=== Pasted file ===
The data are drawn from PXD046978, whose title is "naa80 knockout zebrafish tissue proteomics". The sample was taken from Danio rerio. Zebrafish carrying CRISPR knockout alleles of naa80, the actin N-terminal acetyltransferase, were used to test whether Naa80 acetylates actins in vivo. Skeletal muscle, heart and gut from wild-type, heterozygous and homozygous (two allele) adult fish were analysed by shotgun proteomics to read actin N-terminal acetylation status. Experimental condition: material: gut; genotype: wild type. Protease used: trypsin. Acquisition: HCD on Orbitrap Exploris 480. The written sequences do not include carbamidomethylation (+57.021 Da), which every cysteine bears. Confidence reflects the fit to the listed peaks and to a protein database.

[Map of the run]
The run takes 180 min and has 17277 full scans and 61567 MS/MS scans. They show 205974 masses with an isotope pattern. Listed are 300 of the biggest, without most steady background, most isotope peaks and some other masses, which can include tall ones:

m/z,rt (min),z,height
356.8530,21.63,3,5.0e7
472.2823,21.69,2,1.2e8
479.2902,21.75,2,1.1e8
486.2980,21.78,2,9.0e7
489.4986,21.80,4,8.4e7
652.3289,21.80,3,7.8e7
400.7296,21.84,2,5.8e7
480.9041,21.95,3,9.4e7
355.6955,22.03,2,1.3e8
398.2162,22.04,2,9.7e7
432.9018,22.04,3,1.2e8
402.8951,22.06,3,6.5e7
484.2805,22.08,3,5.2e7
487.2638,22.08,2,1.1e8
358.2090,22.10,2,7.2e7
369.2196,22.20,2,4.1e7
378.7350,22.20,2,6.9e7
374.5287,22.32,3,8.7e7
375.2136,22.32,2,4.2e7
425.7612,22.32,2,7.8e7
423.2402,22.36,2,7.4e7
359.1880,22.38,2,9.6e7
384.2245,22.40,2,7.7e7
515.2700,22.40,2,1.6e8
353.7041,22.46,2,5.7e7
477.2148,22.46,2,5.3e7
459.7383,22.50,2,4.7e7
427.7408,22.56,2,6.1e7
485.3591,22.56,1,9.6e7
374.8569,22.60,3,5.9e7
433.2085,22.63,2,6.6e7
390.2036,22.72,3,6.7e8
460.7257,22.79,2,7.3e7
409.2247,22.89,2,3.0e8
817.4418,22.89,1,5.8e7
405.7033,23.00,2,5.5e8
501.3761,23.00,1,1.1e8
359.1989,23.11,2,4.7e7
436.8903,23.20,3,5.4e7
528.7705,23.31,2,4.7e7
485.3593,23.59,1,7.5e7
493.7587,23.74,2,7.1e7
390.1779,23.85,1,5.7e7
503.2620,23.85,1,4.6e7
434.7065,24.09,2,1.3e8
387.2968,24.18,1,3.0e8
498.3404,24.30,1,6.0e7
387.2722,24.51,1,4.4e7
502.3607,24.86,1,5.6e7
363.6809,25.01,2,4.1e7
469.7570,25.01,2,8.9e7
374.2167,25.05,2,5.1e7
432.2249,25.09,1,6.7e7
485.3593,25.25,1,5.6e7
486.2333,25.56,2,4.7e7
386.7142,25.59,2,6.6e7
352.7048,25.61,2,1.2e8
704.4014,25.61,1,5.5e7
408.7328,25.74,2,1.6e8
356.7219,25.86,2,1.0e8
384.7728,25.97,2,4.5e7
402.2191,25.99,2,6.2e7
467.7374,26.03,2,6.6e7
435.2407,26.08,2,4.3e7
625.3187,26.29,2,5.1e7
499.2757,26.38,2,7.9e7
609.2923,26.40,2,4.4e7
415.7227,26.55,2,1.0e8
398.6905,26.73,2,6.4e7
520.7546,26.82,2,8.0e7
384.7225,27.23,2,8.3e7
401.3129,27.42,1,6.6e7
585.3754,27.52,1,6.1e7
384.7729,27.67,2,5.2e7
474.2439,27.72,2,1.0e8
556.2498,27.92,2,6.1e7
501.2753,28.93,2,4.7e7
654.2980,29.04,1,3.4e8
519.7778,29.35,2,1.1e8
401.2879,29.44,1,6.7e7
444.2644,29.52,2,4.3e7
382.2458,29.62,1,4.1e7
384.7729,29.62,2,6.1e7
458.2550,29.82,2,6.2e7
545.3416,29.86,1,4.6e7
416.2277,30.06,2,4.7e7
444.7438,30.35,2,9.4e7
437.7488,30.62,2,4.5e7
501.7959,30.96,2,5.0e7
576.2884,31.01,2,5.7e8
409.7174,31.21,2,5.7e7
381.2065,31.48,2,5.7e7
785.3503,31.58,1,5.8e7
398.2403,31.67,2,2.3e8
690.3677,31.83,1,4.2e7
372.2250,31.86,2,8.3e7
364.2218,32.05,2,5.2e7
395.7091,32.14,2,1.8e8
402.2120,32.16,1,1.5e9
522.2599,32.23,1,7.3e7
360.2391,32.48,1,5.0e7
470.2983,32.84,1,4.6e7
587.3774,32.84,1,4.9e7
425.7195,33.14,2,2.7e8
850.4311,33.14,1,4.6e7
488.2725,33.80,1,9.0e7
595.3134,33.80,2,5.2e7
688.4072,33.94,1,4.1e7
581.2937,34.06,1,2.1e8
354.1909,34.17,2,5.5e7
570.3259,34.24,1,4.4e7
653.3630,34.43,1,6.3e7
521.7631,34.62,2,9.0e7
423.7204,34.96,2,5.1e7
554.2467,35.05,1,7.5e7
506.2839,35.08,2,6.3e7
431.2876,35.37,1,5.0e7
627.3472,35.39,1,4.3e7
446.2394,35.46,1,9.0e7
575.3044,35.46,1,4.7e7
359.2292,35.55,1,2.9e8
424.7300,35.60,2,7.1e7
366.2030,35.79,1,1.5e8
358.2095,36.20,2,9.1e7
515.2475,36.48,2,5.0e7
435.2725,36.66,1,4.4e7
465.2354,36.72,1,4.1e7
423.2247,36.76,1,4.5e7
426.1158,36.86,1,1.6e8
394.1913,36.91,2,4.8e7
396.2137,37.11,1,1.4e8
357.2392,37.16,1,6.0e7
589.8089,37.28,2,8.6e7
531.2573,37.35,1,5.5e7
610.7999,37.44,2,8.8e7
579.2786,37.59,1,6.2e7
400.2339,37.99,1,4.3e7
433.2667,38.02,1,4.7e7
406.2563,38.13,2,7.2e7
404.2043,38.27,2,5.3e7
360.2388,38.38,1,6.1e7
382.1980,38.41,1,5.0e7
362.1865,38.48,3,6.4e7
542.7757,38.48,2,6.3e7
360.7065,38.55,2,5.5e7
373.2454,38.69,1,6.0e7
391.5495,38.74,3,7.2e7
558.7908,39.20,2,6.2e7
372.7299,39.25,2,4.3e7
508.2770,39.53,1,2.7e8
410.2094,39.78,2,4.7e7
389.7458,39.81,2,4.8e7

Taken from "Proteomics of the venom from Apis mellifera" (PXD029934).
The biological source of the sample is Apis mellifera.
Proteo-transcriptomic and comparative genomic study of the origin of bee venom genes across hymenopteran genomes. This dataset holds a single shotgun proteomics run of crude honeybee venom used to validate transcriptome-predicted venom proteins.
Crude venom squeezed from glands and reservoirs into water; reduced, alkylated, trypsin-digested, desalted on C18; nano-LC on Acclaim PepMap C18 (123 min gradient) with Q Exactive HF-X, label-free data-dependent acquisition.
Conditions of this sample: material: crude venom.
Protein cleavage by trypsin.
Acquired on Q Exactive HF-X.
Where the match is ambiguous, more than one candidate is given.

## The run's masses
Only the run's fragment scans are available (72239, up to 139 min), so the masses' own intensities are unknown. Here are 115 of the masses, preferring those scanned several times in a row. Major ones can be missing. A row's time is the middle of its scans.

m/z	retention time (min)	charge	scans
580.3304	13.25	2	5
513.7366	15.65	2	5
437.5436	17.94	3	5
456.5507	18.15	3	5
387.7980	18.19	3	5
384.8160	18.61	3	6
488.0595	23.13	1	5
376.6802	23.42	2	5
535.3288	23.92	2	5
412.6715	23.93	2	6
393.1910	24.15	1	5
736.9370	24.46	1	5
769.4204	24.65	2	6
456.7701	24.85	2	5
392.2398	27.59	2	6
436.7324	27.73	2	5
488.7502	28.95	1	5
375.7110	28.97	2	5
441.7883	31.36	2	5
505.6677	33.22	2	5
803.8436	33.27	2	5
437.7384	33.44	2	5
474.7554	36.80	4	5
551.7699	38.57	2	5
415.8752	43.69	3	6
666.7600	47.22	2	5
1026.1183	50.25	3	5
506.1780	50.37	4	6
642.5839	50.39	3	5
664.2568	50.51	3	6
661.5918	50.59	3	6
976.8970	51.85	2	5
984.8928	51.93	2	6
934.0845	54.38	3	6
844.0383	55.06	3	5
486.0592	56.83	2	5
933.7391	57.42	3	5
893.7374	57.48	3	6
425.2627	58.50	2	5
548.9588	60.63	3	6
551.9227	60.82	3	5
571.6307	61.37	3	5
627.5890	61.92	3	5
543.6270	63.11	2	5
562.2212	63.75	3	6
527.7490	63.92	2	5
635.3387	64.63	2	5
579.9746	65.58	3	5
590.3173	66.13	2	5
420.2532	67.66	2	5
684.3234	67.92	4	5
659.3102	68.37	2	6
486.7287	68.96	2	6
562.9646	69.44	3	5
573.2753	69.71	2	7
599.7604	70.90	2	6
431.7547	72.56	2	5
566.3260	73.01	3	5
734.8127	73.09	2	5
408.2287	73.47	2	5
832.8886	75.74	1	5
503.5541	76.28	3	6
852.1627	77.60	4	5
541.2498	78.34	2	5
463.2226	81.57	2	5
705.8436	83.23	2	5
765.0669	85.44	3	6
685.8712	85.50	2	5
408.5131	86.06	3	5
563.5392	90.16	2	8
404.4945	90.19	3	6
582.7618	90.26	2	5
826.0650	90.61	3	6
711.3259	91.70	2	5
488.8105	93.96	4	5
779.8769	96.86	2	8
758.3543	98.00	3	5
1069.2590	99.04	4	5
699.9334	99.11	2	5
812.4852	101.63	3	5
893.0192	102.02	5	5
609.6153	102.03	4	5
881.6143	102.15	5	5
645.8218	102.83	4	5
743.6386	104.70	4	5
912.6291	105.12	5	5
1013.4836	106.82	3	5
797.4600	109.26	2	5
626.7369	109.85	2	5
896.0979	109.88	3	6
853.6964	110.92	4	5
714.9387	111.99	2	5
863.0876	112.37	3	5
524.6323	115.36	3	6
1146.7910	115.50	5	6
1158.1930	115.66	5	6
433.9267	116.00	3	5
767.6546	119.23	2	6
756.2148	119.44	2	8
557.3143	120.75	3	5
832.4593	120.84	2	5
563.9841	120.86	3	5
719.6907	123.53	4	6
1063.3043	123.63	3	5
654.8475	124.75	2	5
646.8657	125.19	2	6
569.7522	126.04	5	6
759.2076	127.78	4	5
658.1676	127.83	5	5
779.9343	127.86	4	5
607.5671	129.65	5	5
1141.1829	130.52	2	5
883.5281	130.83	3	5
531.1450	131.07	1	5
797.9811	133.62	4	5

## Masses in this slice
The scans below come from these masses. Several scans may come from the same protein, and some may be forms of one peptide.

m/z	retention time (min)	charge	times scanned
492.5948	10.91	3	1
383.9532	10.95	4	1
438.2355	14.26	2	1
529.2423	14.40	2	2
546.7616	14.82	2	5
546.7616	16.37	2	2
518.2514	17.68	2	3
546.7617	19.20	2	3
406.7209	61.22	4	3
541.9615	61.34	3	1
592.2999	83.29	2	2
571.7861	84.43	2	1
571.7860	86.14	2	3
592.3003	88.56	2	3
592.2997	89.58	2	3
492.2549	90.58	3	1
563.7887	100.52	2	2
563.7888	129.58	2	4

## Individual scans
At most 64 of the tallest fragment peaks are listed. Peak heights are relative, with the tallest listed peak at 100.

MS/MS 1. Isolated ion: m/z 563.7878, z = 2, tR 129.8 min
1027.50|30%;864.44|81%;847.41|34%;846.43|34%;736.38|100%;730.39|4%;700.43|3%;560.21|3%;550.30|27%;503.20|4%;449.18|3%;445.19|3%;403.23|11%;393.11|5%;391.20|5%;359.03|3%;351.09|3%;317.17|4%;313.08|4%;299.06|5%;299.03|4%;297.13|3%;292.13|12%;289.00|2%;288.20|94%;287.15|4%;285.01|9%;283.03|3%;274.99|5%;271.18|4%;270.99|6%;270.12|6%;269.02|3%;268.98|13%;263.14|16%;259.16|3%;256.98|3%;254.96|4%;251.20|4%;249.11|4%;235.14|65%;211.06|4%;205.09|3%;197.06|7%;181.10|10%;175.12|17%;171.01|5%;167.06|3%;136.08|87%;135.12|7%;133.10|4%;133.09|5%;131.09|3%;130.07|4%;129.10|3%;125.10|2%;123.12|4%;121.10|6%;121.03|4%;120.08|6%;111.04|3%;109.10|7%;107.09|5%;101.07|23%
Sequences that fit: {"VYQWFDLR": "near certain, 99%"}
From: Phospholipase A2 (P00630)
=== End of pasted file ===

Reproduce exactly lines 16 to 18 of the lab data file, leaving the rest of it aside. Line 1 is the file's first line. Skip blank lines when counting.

402.8951,22.06,3,6.5e7
484.2805,22.08,3,5.2e7
487.2638,22.08,2,1.1e8